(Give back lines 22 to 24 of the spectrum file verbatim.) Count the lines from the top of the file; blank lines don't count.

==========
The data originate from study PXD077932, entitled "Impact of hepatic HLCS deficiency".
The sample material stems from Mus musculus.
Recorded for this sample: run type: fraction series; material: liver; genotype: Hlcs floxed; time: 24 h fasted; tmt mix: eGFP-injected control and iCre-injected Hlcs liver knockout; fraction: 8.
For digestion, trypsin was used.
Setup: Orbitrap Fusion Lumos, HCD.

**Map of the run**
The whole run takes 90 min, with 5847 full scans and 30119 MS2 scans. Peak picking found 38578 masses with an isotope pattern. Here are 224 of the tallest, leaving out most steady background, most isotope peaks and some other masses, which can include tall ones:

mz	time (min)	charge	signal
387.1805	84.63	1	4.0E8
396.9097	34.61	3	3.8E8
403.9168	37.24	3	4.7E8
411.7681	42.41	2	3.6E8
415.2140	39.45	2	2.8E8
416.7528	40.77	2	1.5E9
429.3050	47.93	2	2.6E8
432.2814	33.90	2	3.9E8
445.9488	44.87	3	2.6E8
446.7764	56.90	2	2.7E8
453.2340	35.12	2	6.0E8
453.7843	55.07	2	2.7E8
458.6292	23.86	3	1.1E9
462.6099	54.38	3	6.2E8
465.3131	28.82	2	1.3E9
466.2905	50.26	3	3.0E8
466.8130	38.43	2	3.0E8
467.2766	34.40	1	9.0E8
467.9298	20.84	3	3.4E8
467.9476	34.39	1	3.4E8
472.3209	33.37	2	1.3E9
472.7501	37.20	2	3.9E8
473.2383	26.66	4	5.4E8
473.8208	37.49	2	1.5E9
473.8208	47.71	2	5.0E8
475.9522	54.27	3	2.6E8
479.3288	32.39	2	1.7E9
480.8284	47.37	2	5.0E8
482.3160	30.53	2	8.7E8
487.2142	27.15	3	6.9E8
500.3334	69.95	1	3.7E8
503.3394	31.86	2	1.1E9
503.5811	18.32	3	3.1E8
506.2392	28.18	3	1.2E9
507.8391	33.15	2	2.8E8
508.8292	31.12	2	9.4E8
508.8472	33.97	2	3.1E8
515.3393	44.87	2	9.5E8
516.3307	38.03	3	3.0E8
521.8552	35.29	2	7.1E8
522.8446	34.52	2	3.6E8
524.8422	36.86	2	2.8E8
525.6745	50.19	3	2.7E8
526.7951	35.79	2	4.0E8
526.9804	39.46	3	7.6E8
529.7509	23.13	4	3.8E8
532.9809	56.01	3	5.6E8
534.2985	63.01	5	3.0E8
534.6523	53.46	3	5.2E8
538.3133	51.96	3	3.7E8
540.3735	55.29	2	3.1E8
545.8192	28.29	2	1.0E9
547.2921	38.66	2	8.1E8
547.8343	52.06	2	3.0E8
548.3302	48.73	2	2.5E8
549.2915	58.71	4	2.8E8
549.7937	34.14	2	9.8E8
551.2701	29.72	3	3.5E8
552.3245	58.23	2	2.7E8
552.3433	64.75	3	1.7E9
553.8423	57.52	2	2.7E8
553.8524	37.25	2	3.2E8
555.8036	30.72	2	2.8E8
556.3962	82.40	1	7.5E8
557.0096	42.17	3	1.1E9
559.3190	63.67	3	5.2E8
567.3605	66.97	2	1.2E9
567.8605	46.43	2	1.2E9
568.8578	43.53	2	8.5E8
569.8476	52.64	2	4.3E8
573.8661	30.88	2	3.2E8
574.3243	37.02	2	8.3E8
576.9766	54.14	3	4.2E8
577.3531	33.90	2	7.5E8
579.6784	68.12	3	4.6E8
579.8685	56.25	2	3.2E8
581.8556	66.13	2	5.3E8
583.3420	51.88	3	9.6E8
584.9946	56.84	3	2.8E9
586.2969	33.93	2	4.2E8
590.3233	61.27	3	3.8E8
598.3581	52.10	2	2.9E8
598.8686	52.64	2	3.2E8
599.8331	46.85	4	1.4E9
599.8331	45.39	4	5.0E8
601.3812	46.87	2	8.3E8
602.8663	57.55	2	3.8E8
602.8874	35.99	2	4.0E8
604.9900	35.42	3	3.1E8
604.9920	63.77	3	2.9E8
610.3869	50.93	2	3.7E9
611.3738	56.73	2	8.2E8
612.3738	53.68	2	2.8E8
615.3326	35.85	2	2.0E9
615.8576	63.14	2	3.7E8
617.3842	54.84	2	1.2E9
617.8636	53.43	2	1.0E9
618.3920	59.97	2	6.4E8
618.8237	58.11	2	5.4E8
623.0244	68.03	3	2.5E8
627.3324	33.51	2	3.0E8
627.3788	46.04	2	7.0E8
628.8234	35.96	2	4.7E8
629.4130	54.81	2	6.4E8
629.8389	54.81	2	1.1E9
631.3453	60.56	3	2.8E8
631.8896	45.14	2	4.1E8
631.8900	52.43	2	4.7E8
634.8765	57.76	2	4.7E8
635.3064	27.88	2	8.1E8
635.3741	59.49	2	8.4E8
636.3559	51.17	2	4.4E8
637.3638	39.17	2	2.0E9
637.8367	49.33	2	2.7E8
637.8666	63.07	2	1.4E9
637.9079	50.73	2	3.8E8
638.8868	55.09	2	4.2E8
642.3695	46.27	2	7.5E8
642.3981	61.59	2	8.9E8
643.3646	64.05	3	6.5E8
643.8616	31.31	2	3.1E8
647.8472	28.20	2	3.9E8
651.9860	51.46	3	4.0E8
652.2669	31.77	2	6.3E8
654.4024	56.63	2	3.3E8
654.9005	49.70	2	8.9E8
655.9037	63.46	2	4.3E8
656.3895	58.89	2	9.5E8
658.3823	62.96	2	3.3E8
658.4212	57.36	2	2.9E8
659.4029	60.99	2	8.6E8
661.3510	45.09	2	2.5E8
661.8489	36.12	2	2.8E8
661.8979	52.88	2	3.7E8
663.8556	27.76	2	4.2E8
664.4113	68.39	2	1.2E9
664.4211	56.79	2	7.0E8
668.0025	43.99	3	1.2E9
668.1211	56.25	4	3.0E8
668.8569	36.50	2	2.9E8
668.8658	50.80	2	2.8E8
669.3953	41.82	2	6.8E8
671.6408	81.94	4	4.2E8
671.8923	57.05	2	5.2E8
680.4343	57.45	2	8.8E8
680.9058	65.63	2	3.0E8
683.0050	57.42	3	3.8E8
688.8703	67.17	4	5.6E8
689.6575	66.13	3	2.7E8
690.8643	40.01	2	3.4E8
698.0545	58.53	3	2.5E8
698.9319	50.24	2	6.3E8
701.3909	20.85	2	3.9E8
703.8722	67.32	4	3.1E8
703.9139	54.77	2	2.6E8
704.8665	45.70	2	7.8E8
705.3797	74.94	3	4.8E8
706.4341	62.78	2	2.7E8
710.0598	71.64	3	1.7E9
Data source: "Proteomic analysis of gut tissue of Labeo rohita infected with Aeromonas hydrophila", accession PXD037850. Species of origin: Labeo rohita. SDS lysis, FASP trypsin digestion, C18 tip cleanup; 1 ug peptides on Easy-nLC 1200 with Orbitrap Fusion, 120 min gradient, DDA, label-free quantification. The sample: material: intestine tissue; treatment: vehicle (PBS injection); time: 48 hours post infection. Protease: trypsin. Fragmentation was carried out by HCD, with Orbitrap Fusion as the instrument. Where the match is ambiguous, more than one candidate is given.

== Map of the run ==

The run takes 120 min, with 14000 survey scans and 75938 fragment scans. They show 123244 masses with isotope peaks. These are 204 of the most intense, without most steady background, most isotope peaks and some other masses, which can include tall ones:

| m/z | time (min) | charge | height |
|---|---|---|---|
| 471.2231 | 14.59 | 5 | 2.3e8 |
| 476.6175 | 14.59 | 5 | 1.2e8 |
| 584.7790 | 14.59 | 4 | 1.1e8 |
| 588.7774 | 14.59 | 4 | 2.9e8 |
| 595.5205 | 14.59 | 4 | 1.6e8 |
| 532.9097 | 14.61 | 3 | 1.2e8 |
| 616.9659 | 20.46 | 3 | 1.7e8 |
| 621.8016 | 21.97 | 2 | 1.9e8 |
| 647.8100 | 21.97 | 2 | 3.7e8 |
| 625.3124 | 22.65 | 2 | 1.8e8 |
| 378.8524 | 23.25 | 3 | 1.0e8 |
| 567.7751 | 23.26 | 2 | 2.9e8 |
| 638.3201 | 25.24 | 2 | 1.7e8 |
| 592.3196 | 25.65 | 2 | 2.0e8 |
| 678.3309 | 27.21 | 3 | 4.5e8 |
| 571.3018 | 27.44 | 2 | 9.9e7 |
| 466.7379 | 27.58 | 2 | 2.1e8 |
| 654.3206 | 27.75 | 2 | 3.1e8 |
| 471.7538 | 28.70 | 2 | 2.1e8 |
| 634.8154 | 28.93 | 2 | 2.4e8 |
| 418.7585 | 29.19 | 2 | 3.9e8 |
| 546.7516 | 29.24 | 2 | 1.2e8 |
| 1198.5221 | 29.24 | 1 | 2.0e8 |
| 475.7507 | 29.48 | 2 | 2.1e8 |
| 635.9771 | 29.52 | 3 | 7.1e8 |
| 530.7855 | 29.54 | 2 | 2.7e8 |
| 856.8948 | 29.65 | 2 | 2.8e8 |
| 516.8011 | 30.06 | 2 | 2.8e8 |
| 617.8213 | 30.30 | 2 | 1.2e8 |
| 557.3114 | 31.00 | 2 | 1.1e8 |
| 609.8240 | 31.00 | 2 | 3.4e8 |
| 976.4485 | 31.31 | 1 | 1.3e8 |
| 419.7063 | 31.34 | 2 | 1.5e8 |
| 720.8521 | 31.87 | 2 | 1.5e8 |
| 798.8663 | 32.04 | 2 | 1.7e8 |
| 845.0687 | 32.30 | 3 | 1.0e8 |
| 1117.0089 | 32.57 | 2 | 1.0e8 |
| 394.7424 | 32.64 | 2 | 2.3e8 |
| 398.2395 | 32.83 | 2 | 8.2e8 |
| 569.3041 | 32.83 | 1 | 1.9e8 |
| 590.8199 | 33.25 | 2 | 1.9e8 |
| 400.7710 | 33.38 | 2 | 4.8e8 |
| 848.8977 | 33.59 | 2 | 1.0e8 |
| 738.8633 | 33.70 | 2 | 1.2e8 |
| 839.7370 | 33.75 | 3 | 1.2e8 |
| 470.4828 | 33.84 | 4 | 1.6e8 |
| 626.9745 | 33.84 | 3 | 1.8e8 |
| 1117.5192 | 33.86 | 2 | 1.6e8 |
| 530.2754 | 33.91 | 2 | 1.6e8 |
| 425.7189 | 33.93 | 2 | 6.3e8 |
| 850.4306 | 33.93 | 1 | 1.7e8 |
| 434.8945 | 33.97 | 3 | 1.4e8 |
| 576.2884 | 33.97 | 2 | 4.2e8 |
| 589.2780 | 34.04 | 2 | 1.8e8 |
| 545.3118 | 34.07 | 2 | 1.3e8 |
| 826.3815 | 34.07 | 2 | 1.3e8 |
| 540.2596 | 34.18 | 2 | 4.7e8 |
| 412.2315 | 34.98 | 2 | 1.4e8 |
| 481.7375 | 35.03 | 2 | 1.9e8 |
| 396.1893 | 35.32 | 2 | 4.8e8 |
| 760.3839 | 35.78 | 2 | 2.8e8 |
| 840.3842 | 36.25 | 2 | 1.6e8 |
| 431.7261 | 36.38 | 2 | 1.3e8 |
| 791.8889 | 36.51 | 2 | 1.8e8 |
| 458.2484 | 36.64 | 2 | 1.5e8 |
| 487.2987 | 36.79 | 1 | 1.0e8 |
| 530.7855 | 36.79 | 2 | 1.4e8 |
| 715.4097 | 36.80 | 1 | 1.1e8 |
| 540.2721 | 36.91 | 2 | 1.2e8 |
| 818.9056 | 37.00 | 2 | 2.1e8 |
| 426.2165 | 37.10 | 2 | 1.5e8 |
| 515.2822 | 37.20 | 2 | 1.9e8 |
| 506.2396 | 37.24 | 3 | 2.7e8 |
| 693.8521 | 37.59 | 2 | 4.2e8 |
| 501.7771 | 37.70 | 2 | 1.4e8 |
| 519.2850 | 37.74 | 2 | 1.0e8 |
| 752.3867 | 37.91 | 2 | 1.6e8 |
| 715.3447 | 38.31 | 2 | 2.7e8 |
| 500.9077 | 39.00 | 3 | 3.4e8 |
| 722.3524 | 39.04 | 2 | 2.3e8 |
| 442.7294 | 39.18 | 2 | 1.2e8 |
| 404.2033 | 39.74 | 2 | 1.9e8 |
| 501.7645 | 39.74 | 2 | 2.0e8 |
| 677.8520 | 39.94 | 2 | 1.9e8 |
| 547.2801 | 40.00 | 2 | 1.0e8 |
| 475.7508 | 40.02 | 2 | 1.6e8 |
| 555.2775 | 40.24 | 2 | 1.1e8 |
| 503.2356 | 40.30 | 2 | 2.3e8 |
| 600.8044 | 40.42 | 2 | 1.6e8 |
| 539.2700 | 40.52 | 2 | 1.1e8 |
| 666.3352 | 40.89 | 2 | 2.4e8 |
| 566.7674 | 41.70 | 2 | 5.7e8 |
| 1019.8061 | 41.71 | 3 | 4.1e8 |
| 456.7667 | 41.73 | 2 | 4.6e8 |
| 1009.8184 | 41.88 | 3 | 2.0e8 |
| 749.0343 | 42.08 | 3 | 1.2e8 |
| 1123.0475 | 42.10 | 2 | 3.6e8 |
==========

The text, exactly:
462.6099	54.38	3	6.2E8
465.3131	28.82	2	1.3E9
466.2905	50.26	3	3.0E8